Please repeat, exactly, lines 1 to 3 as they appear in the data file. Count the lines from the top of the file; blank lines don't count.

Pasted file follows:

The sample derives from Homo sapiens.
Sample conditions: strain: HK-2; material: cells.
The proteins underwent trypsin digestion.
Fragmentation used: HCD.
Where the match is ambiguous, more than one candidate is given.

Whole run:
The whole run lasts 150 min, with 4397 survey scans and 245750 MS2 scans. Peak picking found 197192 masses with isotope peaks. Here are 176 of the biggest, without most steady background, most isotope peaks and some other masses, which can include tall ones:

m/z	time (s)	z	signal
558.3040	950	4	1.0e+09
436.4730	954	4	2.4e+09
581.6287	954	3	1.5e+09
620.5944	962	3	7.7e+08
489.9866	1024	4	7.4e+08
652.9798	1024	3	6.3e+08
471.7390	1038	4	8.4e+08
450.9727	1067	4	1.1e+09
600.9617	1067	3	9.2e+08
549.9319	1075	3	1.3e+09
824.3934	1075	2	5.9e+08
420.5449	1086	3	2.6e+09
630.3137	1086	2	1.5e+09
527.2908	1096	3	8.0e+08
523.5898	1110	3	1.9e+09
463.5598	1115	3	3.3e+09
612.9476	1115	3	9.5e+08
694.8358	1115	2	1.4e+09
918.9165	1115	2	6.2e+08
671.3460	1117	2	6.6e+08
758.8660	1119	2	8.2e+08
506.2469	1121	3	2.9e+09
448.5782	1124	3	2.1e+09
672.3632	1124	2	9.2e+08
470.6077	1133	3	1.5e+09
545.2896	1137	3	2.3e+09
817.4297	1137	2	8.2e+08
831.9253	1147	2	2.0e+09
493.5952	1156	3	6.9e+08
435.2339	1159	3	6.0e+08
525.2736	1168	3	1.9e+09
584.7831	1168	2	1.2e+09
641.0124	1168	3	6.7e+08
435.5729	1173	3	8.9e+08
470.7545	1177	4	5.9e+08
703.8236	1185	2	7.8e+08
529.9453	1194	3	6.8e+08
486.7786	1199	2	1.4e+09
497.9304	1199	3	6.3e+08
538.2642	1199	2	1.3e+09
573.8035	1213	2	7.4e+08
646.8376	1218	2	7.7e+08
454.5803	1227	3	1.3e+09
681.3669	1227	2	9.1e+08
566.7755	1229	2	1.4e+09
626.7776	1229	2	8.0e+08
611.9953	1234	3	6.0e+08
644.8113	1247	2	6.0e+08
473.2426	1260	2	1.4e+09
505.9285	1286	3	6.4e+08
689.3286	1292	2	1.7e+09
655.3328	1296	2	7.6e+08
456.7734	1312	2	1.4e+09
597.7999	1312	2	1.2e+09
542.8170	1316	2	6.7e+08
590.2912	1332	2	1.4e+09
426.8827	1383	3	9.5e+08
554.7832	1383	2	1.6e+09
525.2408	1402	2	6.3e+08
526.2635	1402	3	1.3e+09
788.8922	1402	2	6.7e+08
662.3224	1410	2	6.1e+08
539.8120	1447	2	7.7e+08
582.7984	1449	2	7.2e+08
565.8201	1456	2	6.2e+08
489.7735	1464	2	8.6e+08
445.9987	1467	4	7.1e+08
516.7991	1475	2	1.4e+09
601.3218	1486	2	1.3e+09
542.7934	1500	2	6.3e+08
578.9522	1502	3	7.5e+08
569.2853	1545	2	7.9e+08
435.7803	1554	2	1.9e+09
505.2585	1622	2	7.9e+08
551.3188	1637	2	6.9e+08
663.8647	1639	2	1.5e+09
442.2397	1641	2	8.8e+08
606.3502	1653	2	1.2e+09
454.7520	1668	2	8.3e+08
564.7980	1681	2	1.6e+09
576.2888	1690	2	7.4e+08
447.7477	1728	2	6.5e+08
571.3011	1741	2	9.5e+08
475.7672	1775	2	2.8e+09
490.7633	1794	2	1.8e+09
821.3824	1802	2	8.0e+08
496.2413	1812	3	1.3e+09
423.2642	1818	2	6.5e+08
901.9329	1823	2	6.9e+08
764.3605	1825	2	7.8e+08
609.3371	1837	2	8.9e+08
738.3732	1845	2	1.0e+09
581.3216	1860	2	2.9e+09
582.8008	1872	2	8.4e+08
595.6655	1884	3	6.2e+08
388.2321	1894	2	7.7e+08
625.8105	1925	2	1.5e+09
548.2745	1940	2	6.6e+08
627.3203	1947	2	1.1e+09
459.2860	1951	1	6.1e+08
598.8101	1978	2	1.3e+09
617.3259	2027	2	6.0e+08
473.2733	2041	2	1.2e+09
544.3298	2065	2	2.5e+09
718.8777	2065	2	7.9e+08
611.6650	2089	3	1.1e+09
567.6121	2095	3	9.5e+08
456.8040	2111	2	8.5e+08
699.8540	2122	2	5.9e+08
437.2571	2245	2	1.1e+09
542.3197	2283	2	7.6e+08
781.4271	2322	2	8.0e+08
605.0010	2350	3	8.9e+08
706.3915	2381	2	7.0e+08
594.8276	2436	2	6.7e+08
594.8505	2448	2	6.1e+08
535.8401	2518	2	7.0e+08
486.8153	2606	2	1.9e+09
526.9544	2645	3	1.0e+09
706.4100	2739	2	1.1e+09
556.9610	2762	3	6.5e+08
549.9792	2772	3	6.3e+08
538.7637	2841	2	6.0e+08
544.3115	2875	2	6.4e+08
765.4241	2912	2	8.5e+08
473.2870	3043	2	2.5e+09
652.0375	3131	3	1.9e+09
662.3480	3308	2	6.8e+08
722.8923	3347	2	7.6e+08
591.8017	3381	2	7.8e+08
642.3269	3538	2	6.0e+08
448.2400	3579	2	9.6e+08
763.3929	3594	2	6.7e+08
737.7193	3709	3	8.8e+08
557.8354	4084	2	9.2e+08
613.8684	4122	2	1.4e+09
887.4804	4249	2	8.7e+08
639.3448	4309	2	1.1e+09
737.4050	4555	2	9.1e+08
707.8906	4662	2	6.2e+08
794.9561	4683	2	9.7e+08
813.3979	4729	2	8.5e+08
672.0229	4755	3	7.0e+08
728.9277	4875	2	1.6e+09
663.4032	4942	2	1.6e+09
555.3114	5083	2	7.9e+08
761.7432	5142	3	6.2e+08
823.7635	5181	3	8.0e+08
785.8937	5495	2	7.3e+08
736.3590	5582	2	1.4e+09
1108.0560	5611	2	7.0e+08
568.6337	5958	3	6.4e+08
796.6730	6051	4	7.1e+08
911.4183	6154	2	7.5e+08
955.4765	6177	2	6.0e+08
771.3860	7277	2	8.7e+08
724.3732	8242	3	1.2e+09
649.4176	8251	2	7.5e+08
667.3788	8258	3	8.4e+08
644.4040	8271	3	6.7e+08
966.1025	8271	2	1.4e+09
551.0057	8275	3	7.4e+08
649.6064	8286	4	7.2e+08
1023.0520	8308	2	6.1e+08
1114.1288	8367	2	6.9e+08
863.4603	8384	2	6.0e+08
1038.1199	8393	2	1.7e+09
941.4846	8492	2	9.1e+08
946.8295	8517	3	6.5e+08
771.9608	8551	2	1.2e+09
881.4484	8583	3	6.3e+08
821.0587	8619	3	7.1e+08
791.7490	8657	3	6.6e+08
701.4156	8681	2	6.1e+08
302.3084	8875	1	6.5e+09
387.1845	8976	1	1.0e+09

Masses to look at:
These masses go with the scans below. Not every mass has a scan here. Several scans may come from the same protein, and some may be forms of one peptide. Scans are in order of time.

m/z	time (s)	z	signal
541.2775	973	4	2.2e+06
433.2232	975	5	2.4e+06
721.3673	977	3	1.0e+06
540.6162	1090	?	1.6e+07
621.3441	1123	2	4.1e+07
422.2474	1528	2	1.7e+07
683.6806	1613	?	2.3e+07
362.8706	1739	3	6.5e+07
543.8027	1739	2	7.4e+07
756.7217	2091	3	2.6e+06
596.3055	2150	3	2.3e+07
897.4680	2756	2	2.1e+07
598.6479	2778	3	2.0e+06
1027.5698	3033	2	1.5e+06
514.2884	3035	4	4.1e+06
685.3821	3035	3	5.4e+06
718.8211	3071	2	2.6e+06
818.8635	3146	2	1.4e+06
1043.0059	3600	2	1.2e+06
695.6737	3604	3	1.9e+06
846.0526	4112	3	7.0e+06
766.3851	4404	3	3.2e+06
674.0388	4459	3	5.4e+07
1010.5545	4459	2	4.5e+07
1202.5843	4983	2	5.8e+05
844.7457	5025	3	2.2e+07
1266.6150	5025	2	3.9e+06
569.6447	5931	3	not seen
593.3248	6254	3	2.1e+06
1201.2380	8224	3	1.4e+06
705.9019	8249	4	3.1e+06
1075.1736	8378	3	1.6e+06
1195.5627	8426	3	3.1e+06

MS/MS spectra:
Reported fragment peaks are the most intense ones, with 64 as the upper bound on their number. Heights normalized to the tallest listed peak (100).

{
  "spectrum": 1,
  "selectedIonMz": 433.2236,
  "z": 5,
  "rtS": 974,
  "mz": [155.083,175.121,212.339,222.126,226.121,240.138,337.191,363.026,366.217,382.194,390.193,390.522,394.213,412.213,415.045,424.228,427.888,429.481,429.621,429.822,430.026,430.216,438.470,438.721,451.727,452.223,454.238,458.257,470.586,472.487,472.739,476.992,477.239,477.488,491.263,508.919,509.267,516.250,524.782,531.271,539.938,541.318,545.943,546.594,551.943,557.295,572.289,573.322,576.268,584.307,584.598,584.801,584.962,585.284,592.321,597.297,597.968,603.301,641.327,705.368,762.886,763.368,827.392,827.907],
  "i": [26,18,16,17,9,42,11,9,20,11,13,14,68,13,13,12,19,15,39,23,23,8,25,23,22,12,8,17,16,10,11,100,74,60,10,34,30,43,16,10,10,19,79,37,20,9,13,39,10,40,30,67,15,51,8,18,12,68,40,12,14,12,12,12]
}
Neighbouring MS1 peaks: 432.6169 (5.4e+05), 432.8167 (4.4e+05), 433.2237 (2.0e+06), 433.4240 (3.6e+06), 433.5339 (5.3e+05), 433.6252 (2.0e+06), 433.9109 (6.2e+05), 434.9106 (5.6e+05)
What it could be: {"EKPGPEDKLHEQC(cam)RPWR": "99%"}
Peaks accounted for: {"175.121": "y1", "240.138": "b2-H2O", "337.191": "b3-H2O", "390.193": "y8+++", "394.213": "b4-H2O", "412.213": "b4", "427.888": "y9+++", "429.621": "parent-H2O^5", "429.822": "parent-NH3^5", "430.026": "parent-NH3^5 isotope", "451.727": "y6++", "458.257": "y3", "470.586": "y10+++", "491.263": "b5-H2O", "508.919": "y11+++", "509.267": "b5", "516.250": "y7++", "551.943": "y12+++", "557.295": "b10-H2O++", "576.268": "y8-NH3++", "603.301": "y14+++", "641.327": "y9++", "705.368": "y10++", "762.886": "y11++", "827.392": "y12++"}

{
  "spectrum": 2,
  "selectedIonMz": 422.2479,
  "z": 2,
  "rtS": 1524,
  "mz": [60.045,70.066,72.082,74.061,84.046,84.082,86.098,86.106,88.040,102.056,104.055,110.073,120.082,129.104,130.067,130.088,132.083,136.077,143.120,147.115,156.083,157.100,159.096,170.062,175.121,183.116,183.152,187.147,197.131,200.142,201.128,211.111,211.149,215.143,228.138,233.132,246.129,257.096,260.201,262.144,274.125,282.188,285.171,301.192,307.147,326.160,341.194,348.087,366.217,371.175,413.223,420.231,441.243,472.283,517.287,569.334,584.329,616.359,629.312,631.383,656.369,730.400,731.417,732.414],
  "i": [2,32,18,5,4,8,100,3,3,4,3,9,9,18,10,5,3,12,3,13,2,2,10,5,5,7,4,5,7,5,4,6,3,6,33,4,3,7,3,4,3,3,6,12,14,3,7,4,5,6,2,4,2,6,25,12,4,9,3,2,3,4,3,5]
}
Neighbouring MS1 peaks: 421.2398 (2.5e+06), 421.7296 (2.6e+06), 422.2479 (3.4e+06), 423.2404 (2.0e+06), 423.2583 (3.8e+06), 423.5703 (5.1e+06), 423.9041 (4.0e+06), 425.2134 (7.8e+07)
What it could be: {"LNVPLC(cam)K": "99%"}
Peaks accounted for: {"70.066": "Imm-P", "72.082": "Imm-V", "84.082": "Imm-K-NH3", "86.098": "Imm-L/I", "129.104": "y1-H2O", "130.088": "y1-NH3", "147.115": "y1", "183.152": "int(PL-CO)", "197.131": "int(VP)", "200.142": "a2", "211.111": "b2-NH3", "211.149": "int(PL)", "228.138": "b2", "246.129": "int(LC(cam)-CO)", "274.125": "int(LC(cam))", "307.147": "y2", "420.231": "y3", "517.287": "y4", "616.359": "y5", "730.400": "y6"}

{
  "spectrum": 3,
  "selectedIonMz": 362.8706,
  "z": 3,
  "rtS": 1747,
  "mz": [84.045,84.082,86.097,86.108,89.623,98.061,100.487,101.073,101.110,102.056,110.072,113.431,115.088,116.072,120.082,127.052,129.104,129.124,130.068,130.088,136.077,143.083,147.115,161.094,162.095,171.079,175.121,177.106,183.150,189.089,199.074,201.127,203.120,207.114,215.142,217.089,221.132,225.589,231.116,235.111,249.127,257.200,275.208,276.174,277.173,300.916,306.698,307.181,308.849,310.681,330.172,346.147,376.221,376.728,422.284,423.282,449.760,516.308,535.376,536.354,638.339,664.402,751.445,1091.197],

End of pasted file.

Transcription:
The sample derives from Homo sapiens.
Sample conditions: strain: HK-2; material: cells.
The proteins underwent trypsin digestion.